This exhausts the New Testament passages which specifically promise baptism with the Holy Spirit. Pentecostal people contend, “the Baptism of the Holy Ghost is a needed and promised experience for every believer,” but the Lord himself limits the promise to his own “apostles whom He had chosen.” Will you believe modern experiences and denominational preachers, or will you believe Jesus Christ and his chosen apostles?

Baptism With The Holy Spirit

Part 2

Is It Needed?

Our Charismatic friends contend:

……that the Baptism of the Holy Ghost is a needed and promised experience for every believer who will ‘tarry,’, ‘ask, seek and knock’ until they receive, and that the receiving is always evidenced by the ‘speaking in other tongues as the Spirit gives them utterance.’ (J.A. Dennis, The Holy Spirit .7)

We have seen that the promise of baptism with the Holy Spirit was to the apostles alone. Now let’s look at second part of the Pentecostal claim. Do all believers need baptism with the Holy Spirit?

To answer this question, we must determine the purposes of this immersion. What were the purposes of Holy Spirit baptism?

Witness Establishment of Kingdom

Jesus promised that some hearing him would “not taste death till they see the kingdom of God present with power” (Mark 9:1). Not only did Christ pledge the kingdom would come within the life span of some of his audience, he also revealed how they could discern its arrival. It would come “with power.”

Just before Jesus’ ascension to His Father, when the apostles “had come together” with Him (Acts 1:2,6), they asked, “Lord, will You at this time restore the kingdom to Israel?” (Acts 1:6). The Master refused to unveil the precise time of the kingdom’s establishment (verse 7). However, he promised, “But you shall receive power when the Holy Spirit has come upon you” (verse 8). This reception of the Holy Spirit was the baptism with the Holy Spirit (verses 4-5).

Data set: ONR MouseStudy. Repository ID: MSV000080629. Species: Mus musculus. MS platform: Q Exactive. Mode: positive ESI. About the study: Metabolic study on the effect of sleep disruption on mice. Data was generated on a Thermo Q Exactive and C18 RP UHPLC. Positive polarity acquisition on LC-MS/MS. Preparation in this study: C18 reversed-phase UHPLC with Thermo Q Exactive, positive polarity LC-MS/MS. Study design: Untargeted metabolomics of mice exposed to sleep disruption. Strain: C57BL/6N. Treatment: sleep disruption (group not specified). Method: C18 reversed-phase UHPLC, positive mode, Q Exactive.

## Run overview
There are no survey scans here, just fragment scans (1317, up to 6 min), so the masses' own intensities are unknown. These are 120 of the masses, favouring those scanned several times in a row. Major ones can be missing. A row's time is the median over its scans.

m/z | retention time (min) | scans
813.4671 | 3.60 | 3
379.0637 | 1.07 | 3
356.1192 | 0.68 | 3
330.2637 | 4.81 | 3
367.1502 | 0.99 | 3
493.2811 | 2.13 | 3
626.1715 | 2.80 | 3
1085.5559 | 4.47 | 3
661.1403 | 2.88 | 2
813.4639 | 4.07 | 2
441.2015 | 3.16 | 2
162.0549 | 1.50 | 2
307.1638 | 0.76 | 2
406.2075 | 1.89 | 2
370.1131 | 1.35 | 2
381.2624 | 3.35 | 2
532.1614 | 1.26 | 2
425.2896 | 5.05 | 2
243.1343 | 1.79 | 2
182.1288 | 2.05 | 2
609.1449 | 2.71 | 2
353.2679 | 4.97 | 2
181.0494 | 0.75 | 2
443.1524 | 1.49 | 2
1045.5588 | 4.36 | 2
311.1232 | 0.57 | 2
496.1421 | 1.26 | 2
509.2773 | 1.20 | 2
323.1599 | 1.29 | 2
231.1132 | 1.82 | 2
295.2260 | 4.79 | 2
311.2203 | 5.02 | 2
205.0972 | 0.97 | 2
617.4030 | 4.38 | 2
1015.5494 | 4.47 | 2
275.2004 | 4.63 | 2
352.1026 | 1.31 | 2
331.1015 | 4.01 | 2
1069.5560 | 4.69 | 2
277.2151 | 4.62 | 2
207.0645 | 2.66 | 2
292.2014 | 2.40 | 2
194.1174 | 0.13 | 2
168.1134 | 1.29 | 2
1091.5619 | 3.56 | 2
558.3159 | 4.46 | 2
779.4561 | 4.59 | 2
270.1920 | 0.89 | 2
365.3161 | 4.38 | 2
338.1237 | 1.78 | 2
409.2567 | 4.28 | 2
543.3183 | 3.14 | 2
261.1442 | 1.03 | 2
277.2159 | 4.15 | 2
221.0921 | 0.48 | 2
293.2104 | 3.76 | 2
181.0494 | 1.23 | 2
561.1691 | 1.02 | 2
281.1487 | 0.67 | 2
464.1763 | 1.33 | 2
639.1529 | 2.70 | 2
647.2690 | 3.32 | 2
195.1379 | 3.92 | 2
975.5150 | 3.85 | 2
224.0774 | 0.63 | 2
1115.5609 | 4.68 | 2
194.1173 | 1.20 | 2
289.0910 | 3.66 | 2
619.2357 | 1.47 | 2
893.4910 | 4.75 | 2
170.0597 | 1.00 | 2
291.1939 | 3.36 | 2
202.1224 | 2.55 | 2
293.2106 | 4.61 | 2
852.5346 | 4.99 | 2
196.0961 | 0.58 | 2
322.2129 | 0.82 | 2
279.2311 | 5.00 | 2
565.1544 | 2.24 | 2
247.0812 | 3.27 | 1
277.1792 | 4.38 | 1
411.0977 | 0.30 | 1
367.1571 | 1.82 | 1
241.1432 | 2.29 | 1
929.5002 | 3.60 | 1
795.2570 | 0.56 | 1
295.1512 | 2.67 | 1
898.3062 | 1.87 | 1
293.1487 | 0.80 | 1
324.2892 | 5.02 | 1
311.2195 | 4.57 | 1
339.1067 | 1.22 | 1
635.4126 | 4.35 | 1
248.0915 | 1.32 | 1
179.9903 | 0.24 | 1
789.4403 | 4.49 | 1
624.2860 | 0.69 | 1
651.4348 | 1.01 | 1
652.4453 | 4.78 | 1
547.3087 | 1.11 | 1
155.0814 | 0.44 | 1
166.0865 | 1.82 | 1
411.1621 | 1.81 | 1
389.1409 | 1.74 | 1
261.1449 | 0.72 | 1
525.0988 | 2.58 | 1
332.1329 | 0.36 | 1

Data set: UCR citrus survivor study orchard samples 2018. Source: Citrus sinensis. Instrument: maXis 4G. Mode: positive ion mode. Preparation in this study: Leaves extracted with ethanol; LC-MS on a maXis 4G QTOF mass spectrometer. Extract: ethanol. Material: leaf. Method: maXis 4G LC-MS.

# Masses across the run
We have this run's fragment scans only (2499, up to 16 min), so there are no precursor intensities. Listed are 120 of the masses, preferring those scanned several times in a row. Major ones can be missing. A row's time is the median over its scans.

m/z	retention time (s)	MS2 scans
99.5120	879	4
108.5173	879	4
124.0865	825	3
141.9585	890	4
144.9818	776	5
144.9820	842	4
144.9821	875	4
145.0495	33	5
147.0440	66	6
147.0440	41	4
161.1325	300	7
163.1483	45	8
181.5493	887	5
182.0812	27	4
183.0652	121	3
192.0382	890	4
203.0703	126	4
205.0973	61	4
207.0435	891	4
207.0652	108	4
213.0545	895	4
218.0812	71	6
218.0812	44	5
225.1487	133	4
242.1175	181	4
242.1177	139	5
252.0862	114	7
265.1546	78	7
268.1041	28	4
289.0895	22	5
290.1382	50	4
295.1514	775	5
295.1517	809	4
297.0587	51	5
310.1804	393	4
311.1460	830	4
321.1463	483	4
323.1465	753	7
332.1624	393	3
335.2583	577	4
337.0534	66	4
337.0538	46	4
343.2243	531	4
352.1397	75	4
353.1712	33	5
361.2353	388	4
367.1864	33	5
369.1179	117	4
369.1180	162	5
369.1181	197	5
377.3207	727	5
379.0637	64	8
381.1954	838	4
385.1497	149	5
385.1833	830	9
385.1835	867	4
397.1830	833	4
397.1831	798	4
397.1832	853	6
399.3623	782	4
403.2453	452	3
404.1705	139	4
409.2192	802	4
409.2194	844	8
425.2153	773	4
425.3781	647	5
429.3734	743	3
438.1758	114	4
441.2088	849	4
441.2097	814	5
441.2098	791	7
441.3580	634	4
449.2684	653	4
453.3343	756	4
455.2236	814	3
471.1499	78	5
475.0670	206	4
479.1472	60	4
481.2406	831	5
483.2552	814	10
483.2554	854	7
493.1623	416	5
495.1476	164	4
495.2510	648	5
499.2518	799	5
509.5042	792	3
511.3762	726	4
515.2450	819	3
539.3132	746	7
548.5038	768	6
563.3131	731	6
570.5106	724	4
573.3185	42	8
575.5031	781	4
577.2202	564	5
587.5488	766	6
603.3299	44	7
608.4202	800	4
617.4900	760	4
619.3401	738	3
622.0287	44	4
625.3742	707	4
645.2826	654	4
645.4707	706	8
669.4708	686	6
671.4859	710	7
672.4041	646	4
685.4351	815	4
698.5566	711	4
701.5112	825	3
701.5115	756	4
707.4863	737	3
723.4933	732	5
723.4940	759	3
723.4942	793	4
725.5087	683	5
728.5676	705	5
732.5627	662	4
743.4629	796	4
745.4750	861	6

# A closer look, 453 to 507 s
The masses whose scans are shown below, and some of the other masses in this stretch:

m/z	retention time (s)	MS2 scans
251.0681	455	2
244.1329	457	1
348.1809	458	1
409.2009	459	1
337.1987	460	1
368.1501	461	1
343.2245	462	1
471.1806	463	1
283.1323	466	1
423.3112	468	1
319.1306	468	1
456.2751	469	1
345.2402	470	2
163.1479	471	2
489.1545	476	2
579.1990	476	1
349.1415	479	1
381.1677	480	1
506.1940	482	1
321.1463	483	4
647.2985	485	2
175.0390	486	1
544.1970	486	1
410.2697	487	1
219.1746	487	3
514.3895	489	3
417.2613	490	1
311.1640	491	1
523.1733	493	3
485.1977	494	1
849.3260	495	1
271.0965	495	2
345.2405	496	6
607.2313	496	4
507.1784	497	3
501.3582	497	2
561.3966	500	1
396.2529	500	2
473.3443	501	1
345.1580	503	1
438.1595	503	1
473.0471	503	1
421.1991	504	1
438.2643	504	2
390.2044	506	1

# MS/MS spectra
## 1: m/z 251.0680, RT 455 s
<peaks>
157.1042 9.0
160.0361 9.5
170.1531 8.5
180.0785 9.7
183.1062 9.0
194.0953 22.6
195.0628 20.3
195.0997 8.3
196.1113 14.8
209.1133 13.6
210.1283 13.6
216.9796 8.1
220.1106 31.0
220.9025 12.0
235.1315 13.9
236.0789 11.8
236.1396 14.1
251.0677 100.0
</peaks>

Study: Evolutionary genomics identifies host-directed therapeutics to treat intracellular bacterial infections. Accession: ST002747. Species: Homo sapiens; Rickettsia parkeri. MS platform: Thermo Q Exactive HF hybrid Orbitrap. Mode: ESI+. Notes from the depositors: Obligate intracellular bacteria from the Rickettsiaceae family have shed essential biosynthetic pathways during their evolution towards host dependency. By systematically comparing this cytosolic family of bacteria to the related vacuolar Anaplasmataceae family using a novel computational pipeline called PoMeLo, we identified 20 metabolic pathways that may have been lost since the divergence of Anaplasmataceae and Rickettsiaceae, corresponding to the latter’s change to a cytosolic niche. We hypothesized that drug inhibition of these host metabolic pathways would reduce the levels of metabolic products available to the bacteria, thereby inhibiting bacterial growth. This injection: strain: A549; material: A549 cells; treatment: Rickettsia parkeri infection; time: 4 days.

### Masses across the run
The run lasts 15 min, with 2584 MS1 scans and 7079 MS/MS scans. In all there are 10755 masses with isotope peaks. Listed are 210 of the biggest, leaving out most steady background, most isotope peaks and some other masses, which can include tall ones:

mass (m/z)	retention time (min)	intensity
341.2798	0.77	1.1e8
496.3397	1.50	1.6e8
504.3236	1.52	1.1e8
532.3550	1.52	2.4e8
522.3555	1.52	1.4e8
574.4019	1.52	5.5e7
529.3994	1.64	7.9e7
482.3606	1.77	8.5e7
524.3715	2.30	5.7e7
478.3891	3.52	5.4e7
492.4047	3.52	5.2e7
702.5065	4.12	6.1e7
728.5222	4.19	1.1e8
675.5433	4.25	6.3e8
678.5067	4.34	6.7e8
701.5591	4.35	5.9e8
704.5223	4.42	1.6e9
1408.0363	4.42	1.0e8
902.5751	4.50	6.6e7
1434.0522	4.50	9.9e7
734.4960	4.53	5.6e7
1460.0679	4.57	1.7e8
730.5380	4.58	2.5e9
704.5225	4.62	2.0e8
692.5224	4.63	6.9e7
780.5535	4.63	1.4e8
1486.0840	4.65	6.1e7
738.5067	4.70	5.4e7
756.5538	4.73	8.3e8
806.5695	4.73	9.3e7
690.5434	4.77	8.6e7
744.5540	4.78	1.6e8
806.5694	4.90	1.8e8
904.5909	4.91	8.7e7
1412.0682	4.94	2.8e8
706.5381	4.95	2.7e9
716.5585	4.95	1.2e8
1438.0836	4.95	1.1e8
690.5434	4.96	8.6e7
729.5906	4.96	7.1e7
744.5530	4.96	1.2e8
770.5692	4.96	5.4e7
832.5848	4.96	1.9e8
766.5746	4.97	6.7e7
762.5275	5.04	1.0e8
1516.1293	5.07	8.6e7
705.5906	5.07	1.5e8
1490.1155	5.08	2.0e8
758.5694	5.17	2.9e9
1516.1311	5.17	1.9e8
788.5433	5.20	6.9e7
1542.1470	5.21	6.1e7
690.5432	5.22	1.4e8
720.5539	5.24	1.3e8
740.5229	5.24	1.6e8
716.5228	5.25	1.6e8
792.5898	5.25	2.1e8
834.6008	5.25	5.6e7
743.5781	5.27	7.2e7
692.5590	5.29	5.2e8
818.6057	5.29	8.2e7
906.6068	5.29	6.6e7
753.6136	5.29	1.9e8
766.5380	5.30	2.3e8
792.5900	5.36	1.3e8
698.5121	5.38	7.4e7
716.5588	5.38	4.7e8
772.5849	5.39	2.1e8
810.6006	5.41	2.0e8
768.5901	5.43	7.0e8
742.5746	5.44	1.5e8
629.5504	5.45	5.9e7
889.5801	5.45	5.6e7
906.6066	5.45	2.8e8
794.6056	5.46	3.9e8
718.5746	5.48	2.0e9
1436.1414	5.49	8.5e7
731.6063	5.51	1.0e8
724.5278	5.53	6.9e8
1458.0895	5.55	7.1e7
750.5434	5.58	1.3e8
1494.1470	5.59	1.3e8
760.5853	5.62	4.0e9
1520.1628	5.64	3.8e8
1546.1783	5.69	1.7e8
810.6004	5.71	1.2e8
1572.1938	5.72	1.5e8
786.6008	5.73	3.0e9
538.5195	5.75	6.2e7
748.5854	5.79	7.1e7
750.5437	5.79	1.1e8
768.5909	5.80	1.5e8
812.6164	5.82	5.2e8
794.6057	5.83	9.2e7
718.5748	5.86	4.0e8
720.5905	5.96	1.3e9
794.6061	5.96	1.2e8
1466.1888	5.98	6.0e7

When was the kingdom to come? When the power had come. When would the power come? When the Holy Spirit came upon the apostles. When did the Holy Spirit come upon the apostles? On the first Pentecost after Jesus’ resurrection (Acts 2:1-4). When, then, was the kingdom of God established? Upon the first Pentecost after the Lord’s resurrection.

What, therefore, was the purpose of Holy Spirit baptism? To witness the fact the kingdom of God had come. Since the kingdom has been established, Holy Spirit baptism has fulfilled its purpose and ceased.

Power

Another purpose of Holy Spirit baptism is demonstrated in Jesus’ promise to the apostles, “But you shall receive power when the Holy Spirit has come upon you” (Acts 1:8). What power were they to receive?

John chapters thirteen through sixteen are the record of a private conversation between Christ and his apostles (cf. John 13:1-30: Matthew 26:19-21). This conversation occurred immediately following what is commonly called “The Last Supper” (Johnl3:2) and after Judas had gone out to betray his Lord (John 13:21-30). Except where there is specific proof otherwise, the promises contained within this context were addressed to the apostles alone.

Jesus pledged to give them “another Helper, that He may abide with you forever” (John 14:15-16). The Holy Spirit in His roll as the “Helper” (“Comforter,” KJV), i.e., “helper, succorer, aider, assistant” (Thayer. 483), was never promised to anyone save the Lord’s apostles.